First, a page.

Hello everyone! This is Matt from Kenhub, and in today's tutorial, we are going to be looking at the cavernous sinus. The cavernous sinus is one of the dural venous sinuses responsible for venous drainage in the brain. So, what are dural venous sinuses?
Dural venous sinuses are intracranial venous channels found between the endosteal and meningeal layers of the dura mater. These incompressible venous channels are responsible for the drainage of venous blood from the brain and the meninges to the internal jugular vein. The dural venous sinuses are valveless which allows for the bidirectional flow of blood. There are six paired and four unpaired dural venous sinuses.
The cavernous sinus – also known as the parasellar sinus – is a paired sinus located on either side of the sella turcica of the sphenoid bone. It is the only one of the paired dural venous sinuses that communicates with each other via an anterior and a posterior intercavernous branch that arches over the diaphragma sellae of the pituitary gland which are known as the intercavernous sinuses.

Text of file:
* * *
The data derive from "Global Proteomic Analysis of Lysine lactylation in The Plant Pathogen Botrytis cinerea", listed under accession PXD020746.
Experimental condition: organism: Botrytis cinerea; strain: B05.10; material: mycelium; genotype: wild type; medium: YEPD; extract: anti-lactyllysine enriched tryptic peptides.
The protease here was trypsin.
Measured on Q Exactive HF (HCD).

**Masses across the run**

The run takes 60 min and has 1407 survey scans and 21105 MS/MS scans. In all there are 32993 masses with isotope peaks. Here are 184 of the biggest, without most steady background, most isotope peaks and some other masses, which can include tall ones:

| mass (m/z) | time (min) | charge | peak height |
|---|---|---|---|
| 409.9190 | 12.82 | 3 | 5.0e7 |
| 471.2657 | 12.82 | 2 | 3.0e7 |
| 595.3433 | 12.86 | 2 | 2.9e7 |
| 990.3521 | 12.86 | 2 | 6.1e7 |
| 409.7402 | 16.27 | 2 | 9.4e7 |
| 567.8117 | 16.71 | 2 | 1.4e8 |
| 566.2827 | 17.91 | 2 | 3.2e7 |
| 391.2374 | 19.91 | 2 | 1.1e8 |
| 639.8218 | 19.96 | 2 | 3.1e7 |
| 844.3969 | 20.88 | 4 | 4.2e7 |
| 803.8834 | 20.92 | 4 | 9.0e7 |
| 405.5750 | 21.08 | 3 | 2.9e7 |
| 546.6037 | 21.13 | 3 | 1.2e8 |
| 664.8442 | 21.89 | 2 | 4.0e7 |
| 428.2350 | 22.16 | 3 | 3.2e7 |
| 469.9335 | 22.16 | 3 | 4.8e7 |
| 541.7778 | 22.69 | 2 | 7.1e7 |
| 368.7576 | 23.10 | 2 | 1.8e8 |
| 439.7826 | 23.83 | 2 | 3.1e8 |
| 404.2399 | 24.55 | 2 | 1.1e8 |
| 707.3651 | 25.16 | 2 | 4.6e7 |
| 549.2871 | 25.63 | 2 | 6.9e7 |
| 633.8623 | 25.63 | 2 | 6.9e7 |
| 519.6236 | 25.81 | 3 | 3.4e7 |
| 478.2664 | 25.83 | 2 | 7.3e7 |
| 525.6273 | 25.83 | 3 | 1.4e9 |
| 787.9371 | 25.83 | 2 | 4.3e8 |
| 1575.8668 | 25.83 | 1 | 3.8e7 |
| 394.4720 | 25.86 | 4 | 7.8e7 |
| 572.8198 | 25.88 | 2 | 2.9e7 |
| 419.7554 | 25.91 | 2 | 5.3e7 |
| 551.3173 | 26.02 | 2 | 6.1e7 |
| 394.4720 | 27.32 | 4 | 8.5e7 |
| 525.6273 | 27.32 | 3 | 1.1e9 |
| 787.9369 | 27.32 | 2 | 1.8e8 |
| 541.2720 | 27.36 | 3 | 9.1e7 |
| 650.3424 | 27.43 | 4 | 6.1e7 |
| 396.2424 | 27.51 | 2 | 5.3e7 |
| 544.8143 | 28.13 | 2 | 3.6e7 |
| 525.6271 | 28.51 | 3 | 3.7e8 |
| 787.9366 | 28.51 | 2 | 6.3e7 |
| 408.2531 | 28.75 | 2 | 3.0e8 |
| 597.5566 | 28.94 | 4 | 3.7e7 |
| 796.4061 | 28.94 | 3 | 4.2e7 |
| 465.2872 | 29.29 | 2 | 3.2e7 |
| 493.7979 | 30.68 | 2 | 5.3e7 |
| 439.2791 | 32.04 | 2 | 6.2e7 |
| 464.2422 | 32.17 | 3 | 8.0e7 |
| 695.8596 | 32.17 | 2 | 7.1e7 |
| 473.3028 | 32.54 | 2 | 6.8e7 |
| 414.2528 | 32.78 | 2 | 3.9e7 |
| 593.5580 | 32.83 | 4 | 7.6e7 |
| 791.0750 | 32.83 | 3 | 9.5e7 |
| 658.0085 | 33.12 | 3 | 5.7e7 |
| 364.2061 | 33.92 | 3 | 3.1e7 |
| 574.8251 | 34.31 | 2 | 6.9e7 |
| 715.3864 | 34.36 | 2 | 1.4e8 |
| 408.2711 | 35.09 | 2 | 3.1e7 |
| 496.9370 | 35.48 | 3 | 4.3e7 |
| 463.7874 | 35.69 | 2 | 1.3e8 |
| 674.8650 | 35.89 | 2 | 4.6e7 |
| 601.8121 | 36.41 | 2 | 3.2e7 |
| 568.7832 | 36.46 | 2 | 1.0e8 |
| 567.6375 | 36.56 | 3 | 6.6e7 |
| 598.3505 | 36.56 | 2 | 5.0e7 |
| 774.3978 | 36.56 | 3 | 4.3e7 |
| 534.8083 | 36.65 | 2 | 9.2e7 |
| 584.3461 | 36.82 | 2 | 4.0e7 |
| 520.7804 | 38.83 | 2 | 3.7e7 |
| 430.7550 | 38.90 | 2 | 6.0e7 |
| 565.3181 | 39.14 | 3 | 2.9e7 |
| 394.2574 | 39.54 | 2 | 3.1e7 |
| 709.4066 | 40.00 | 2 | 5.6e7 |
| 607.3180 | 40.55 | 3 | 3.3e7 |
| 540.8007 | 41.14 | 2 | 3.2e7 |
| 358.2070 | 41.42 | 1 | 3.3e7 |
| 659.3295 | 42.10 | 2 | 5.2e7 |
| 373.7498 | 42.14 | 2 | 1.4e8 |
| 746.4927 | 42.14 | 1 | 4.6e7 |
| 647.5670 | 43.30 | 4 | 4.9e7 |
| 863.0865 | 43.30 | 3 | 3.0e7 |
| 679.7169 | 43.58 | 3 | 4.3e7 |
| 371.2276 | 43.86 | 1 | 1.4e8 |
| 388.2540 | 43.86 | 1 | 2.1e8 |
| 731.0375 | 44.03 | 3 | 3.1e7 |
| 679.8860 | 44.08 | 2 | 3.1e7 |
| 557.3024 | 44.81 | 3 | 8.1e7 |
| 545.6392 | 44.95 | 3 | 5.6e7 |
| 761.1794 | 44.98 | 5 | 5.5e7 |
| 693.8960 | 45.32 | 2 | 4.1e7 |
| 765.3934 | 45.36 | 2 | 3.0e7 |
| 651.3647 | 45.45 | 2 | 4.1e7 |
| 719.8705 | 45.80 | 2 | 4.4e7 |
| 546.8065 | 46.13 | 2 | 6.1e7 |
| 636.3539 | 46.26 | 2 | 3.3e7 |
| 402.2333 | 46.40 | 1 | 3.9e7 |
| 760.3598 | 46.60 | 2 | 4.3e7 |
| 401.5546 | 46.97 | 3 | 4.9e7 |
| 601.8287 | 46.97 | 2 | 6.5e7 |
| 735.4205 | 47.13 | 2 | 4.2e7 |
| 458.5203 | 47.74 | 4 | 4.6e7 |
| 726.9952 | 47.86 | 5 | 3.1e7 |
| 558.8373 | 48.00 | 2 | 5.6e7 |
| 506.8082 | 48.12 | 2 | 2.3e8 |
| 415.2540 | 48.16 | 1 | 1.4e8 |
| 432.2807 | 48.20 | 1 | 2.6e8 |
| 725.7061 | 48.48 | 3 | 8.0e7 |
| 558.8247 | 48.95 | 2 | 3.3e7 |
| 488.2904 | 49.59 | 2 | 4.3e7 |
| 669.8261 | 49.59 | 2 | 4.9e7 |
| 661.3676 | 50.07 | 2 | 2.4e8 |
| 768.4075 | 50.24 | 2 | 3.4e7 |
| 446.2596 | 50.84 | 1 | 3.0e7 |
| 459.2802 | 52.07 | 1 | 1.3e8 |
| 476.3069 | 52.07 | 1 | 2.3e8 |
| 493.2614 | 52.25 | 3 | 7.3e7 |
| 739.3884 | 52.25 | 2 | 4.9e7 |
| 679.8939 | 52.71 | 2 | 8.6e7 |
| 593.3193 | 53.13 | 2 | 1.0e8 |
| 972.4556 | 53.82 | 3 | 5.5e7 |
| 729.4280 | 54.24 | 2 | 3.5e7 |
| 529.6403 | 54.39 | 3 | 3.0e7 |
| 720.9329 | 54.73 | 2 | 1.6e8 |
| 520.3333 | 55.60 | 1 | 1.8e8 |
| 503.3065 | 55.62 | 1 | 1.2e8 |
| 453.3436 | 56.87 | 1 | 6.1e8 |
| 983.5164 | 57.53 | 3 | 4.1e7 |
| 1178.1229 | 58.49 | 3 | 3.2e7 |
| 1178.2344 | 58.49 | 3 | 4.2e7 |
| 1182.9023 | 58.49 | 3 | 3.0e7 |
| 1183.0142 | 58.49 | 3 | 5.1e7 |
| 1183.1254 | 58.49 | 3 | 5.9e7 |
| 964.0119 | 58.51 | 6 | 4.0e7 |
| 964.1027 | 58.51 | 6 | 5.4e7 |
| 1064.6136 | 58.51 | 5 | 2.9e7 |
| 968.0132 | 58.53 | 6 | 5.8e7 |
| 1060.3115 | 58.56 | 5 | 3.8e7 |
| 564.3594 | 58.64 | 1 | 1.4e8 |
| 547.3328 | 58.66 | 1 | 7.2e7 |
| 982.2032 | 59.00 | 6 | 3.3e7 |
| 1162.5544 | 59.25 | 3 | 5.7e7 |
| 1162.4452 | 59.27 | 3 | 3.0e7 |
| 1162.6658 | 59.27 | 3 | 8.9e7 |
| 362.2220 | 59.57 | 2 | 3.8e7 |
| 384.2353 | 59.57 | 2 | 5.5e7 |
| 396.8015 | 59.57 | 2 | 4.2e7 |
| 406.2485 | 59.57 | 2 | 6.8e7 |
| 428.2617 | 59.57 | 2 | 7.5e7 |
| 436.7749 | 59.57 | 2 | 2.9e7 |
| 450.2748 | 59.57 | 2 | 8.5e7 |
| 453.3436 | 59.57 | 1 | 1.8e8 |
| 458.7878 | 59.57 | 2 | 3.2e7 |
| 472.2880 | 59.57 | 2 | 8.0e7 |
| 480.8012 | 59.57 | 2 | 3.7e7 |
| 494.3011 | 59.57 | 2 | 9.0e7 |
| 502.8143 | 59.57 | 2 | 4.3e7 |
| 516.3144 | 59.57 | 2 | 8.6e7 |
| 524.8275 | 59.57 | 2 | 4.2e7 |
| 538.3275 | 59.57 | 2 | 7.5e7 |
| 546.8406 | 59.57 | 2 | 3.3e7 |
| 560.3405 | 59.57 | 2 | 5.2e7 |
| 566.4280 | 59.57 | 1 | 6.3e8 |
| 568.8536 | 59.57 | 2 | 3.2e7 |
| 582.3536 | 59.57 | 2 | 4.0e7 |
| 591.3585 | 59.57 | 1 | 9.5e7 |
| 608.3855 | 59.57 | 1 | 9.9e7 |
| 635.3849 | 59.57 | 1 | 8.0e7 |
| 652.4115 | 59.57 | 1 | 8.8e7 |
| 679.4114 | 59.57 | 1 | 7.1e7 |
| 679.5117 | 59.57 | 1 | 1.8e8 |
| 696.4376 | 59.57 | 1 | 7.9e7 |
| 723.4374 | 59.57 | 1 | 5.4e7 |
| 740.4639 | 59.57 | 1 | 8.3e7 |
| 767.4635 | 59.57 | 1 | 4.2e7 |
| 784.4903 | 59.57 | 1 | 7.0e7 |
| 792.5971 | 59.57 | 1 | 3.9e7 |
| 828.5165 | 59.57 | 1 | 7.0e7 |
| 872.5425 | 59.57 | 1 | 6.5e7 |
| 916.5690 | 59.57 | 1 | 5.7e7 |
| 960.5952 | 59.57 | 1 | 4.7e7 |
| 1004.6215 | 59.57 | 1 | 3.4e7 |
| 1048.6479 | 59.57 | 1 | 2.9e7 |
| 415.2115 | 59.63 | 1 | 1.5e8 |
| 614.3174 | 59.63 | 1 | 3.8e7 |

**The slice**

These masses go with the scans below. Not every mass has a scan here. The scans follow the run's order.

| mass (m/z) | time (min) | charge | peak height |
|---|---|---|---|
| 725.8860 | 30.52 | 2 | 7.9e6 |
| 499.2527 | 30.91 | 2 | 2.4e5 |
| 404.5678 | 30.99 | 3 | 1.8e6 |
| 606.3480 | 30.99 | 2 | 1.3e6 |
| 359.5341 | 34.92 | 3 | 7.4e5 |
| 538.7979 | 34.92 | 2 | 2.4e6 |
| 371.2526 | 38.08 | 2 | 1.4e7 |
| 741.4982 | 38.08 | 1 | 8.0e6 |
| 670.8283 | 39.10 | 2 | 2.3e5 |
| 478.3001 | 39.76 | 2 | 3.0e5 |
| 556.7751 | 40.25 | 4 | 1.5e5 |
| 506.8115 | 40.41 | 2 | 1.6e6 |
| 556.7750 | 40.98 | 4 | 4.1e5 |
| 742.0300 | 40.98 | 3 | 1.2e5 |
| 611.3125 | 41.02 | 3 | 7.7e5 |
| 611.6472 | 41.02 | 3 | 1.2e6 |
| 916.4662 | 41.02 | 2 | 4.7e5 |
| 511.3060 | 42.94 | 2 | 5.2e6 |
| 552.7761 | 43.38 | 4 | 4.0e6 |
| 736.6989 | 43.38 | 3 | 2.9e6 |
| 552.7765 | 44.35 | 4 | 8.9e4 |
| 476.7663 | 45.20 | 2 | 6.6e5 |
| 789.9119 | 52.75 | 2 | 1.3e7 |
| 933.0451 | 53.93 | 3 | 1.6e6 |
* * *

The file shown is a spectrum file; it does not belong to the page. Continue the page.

In addition to acting as a conduit for venous blood, the spongy cavities of the cavernous sinus also facilitate the passage of numerous vessels including the third cranial nerve (the oculomotor nerve), the fourth cranial nerve (the trochlear nerve), the ophthalmic division of the trigeminal nerve (the ophthalmic nerve), the maxillary division of the trigeminal nerve (the maxillary nerve), the sixth cranial nerve (the abducens nerve), and the cavernous part of the internal carotid artery.
The cavernous sinus receives venous blood from the sphenoparietal sinus as well as the superior and inferior ophthalmic veins and efferent hypophyseal veins. The drainage of the cavernous sinus is more complicated than the other dural venous sinuses. It drains via the superior petrosal sinus to the sigmoid sinus, via the inferior petrosal sinus to jugular bulb directly, and through the venous plexus on the internal carotid artery to the basilar plexuses.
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